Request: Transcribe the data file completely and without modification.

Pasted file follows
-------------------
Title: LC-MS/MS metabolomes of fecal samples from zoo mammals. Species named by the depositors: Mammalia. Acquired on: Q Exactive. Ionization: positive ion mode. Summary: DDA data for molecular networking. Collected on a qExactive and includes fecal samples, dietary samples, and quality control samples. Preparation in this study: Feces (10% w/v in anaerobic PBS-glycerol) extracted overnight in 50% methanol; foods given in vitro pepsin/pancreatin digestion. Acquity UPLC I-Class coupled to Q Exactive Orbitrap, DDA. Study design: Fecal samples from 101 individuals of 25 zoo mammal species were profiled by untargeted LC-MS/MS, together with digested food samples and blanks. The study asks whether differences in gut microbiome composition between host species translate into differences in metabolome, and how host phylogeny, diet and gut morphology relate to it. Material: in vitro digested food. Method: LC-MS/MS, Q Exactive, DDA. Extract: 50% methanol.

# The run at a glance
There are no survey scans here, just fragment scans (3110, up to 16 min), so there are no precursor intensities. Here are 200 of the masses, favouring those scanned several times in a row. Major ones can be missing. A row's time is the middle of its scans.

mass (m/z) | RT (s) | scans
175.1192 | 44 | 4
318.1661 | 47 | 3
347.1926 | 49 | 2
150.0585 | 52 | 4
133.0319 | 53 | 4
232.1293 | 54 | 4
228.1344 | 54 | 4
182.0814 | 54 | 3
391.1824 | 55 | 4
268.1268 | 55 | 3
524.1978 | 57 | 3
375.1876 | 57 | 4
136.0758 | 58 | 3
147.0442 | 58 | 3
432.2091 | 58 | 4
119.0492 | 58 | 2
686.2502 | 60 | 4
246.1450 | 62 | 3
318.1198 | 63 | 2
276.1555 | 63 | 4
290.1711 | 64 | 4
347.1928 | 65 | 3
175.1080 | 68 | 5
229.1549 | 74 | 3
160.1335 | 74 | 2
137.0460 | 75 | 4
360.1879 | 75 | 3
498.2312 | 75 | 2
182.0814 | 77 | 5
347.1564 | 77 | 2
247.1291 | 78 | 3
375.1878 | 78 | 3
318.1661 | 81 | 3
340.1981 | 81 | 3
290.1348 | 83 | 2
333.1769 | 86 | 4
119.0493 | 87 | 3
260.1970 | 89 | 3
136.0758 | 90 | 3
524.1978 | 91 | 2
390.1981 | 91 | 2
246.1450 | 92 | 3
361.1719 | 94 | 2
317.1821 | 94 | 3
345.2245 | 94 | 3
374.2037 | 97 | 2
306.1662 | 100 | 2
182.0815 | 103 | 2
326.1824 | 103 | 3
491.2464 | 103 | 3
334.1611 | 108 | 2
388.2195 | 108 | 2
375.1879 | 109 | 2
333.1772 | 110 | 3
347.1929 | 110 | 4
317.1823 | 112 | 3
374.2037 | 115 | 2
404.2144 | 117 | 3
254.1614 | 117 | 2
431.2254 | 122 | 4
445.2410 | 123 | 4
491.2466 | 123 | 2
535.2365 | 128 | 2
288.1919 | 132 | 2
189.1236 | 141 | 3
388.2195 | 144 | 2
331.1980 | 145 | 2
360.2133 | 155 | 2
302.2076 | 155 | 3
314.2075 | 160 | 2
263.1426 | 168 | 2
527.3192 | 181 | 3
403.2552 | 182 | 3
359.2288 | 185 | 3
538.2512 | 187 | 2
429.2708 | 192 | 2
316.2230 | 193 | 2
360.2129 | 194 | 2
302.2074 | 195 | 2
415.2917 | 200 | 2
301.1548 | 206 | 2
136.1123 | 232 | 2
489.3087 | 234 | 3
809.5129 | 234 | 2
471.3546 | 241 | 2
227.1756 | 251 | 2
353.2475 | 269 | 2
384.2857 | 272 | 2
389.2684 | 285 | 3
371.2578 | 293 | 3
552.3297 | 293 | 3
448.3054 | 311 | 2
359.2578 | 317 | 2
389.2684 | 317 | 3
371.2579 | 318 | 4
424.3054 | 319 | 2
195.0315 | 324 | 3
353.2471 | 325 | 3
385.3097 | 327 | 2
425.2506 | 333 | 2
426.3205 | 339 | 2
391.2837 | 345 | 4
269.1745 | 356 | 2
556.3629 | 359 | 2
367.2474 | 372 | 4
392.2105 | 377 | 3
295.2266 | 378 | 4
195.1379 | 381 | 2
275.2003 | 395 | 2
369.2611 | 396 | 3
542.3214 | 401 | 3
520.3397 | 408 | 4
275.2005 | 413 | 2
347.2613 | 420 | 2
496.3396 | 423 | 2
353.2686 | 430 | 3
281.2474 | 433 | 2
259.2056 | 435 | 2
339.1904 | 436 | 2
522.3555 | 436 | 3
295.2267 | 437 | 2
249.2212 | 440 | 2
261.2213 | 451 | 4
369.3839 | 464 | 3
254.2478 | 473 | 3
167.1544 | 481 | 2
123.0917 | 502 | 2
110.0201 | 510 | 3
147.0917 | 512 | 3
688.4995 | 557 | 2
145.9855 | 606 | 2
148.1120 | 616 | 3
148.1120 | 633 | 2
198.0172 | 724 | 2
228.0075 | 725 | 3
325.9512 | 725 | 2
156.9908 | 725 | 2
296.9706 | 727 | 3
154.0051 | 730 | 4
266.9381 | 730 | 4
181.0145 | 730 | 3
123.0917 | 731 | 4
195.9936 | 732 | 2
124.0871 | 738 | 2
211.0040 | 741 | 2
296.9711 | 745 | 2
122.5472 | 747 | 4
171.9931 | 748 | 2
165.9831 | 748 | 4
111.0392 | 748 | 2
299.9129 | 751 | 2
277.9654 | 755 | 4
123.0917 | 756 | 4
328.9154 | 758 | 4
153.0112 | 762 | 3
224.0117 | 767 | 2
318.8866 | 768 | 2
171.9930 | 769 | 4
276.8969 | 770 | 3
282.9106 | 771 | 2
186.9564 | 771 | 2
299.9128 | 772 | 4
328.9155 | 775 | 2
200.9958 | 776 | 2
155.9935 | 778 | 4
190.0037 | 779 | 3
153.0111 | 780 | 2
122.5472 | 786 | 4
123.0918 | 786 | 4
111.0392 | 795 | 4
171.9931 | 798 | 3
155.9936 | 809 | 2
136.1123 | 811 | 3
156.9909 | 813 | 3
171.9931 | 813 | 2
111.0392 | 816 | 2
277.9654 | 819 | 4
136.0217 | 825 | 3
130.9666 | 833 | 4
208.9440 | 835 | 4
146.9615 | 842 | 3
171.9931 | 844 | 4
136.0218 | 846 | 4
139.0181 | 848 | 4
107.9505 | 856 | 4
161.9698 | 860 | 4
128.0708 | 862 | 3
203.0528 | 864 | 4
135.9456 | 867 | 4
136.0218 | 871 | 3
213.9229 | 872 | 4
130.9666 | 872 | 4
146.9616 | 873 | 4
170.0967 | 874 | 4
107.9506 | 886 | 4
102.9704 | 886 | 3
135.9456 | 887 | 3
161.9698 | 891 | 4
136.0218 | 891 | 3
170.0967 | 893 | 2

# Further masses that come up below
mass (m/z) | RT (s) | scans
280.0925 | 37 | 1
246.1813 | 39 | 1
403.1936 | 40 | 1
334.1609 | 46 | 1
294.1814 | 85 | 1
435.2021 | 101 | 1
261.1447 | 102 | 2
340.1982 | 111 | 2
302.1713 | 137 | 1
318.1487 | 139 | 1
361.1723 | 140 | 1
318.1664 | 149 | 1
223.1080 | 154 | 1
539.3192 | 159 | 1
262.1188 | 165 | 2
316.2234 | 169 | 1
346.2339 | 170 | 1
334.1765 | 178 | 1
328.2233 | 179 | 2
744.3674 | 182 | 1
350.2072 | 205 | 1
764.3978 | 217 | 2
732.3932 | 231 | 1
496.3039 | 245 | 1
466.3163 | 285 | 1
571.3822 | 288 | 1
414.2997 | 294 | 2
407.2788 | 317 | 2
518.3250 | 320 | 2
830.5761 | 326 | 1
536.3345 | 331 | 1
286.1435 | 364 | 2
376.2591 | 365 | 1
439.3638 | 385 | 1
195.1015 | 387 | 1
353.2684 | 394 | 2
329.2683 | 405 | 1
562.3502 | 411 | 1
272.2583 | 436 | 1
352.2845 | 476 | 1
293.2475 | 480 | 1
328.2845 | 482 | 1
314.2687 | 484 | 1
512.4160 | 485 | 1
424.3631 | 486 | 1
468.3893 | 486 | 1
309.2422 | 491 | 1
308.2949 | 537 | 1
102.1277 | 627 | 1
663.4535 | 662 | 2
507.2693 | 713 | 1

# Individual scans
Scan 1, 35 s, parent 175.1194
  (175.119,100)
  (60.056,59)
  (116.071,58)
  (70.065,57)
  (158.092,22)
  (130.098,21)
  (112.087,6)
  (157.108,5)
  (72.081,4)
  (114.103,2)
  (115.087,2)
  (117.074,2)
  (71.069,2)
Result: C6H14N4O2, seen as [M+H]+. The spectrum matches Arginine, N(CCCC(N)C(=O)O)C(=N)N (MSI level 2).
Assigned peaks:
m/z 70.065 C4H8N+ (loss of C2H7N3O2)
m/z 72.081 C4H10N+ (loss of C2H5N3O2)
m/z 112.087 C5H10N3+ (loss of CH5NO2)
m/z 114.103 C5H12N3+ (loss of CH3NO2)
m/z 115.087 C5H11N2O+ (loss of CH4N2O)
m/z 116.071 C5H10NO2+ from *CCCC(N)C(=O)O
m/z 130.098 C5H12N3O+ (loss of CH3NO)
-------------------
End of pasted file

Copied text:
Title: LC-MS/MS metabolomes of fecal samples from zoo mammals. Species named by the depositors: Mammalia. Acquired on: Q Exactive. Ionization: positive ion mode. Summary: DDA data for molecular networking. Collected on a qExactive and includes fecal samples, dietary samples, and quality control samples. Preparation in this study: Feces (10% w/v in anaerobic PBS-glycerol) extracted overnight in 50% methanol; foods given in vitro pepsin/pancreatin digestion. Acquity UPLC I-Class coupled to Q Exactive Orbitrap, DDA. Study design: Fecal samples from 101 individuals of 25 zoo mammal species were profiled by untargeted LC-MS/MS, together with digested food samples and blanks. The study asks whether differences in gut microbiome composition between host species translate into differences in metabolome, and how host phylogeny, diet and gut morphology relate to it. Material: in vitro digested food. Method: LC-MS/MS, Q Exactive, DDA. Extract: 50% methanol.

# The run at a glance
There are no survey scans here, just fragment scans (3110, up to 16 min), so there are no precursor intensities. Here are 200 of the masses, favouring those scanned several times in a row. Major ones can be missing. A row's time is the middle of its scans.

mass (m/z) | RT (s) | scans
175.1192 | 44 | 4
318.1661 | 47 | 3
347.1926 | 49 | 2
150.0585 | 52 | 4
133.0319 | 53 | 4
232.1293 | 54 | 4
228.1344 | 54 | 4
182.0814 | 54 | 3
391.1824 | 55 | 4
268.1268 | 55 | 3
524.1978 | 57 | 3
375.1876 | 57 | 4
136.0758 | 58 | 3
147.0442 | 58 | 3
432.2091 | 58 | 4
119.0492 | 58 | 2
686.2502 | 60 | 4
246.1450 | 62 | 3
318.1198 | 63 | 2
276.1555 | 63 | 4
290.1711 | 64 | 4
347.1928 | 65 | 3
175.1080 | 68 | 5
229.1549 | 74 | 3
160.1335 | 74 | 2
137.0460 | 75 | 4
360.1879 | 75 | 3
498.2312 | 75 | 2
182.0814 | 77 | 5
347.1564 | 77 | 2
247.1291 | 78 | 3
375.1878 | 78 | 3
318.1661 | 81 | 3
340.1981 | 81 | 3
290.1348 | 83 | 2
333.1769 | 86 | 4
119.0493 | 87 | 3
260.1970 | 89 | 3
136.0758 | 90 | 3
524.1978 | 91 | 2
390.1981 | 91 | 2
246.1450 | 92 | 3
361.1719 | 94 | 2
317.1821 | 94 | 3
345.2245 | 94 | 3
374.2037 | 97 | 2
306.1662 | 100 | 2
182.0815 | 103 | 2
326.1824 | 103 | 3
491.2464 | 103 | 3
334.1611 | 108 | 2
388.2195 | 108 | 2
375.1879 | 109 | 2
333.1772 | 110 | 3
347.1929 | 110 | 4
317.1823 | 112 | 3
374.2037 | 115 | 2
404.2144 | 117 | 3
254.1614 | 117 | 2
431.2254 | 122 | 4
445.2410 | 123 | 4
491.2466 | 123 | 2
535.2365 | 128 | 2
288.1919 | 132 | 2
189.1236 | 141 | 3
388.2195 | 144 | 2
331.1980 | 145 | 2
360.2133 | 155 | 2
302.2076 | 155 | 3
314.2075 | 160 | 2
263.1426 | 168 | 2
527.3192 | 181 | 3
403.2552 | 182 | 3
359.2288 | 185 | 3
538.2512 | 187 | 2
429.2708 | 192 | 2
316.2230 | 193 | 2
360.2129 | 194 | 2
302.2074 | 195 | 2
415.2917 | 200 | 2
301.1548 | 206 | 2
136.1123 | 232 | 2
489.3087 | 234 | 3
809.5129 | 234 | 2
471.3546 | 241 | 2
227.1756 | 251 | 2
353.2475 | 269 | 2
384.2857 | 272 | 2
389.2684 | 285 | 3
371.2578 | 293 | 3
552.3297 | 293 | 3
448.3054 | 311 | 2
359.2578 | 317 | 2
389.2684 | 317 | 3
371.2579 | 318 | 4
424.3054 | 319 | 2
195.0315 | 324 | 3
353.2471 | 325 | 3
385.3097 | 327 | 2
425.2506 | 333 | 2
426.3205 | 339 | 2
391.2837 | 345 | 4
269.1745 | 356 | 2
556.3629 | 359 | 2
367.2474 | 372 | 4
392.2105 | 377 | 3
295.2266 | 378 | 4
195.1379 | 381 | 2
275.2003 | 395 | 2
369.2611 | 396 | 3
542.3214 | 401 | 3
520.3397 | 408 | 4
275.2005 | 413 | 2
347.2613 | 420 | 2
496.3396 | 423 | 2
353.2686 | 430 | 3
281.2474 | 433 | 2
259.2056 | 435 | 2
339.1904 | 436 | 2
522.3555 | 436 | 3
295.2267 | 437 | 2
249.2212 | 440 | 2
261.2213 | 451 | 4
369.3839 | 464 | 3
254.2478 | 473 | 3
167.1544 | 481 | 2
123.0917 | 502 | 2
110.0201 | 510 | 3
147.0917 | 512 | 3
688.4995 | 557 | 2
145.9855 | 606 | 2
148.1120 | 616 | 3
148.1120 | 633 | 2
198.0172 | 724 | 2
228.0075 | 725 | 3
325.9512 | 725 | 2
156.9908 | 725 | 2
296.9706 | 727 | 3
154.0051 | 730 | 4
266.9381 | 730 | 4
181.0145 | 730 | 3
123.0917 | 731 | 4
195.9936 | 732 | 2
124.0871 | 738 | 2
211.0040 | 741 | 2
296.9711 | 745 | 2
122.5472 | 747 | 4
171.9931 | 748 | 2
165.9831 | 748 | 4
111.0392 | 748 | 2
299.9129 | 751 | 2
277.9654 | 755 | 4
123.0917 | 756 | 4
328.9154 | 758 | 4
153.0112 | 762 | 3
224.0117 | 767 | 2
318.8866 | 768 | 2
171.9930 | 769 | 4
276.8969 | 770 | 3
282.9106 | 771 | 2
186.9564 | 771 | 2
299.9128 | 772 | 4
328.9155 | 775 | 2
200.9958 | 776 | 2
155.9935 | 778 | 4
190.0037 | 779 | 3
153.0111 | 780 | 2
122.5472 | 786 | 4
123.0918 | 786 | 4
111.0392 | 795 | 4
171.9931 | 798 | 3
155.9936 | 809 | 2
136.1123 | 811 | 3
156.9909 | 813 | 3
171.9931 | 813 | 2
111.0392 | 816 | 2
277.9654 | 819 | 4
136.0217 | 825 | 3
130.9666 | 833 | 4
208.9440 | 835 | 4
146.9615 | 842 | 3
171.9931 | 844 | 4
136.0218 | 846 | 4
139.0181 | 848 | 4
107.9505 | 856 | 4
161.9698 | 860 | 4
128.0708 | 862 | 3
203.0528 | 864 | 4
135.9456 | 867 | 4
136.0218 | 871 | 3
213.9229 | 872 | 4
130.9666 | 872 | 4
146.9616 | 873 | 4
170.0967 | 874 | 4
107.9506 | 886 | 4
102.9704 | 886 | 3
135.9456 | 887 | 3
161.9698 | 891 | 4
136.0218 | 891 | 3
170.0967 | 893 | 2

# Further masses that come up below
mass (m/z) | RT (s) | scans
280.0925 | 37 | 1
246.1813 | 39 | 1
403.1936 | 40 | 1
334.1609 | 46 | 1
294.1814 | 85 | 1
435.2021 | 101 | 1
261.1447 | 102 | 2
340.1982 | 111 | 2
302.1713 | 137 | 1
318.1487 | 139 | 1
361.1723 | 140 | 1
318.1664 | 149 | 1
223.1080 | 154 | 1
539.3192 | 159 | 1
262.1188 | 165 | 2
316.2234 | 169 | 1
346.2339 | 170 | 1
334.1765 | 178 | 1
328.2233 | 179 | 2
744.3674 | 182 | 1
350.2072 | 205 | 1
764.3978 | 217 | 2
732.3932 | 231 | 1
496.3039 | 245 | 1
466.3163 | 285 | 1
571.3822 | 288 | 1
414.2997 | 294 | 2
407.2788 | 317 | 2
518.3250 | 320 | 2
830.5761 | 326 | 1
536.3345 | 331 | 1
286.1435 | 364 | 2
376.2591 | 365 | 1
439.3638 | 385 | 1
195.1015 | 387 | 1
353.2684 | 394 | 2
329.2683 | 405 | 1
562.3502 | 411 | 1
272.2583 | 436 | 1
352.2845 | 476 | 1
293.2475 | 480 | 1
328.2845 | 482 | 1
314.2687 | 484 | 1
512.4160 | 485 | 1
424.3631 | 486 | 1
468.3893 | 486 | 1
309.2422 | 491 | 1
308.2949 | 537 | 1
102.1277 | 627 | 1
663.4535 | 662 | 2
507.2693 | 713 | 1

# Individual scans
Scan 1, 35 s, parent 175.1194
  (175.119,100)
  (60.056,59)
  (116.071,58)
  (70.065,57)
  (158.092,22)
  (130.098,21)
  (112.087,6)
  (157.108,5)
  (72.081,4)
  (114.103,2)
  (115.087,2)
  (117.074,2)
  (71.069,2)
Result: C6H14N4O2, seen as [M+H]+. The spectrum matches Arginine, N(CCCC(N)C(=O)O)C(=N)N (MSI level 2).
Assigned peaks:
m/z 70.065 C4H8N+ (loss of C2H7N3O2)
m/z 72.081 C4H10N+ (loss of C2H5N3O2)
m/z 112.087 C5H10N3+ (loss of CH5NO2)
m/z 114.103 C5H12N3+ (loss of CH3NO2)
m/z 115.087 C5H11N2O+ (loss of CH4N2O)
m/z 116.071 C5H10NO2+ from *CCCC(N)C(=O)O
m/z 130.098 C5H12N3O+ (loss of CH3NO)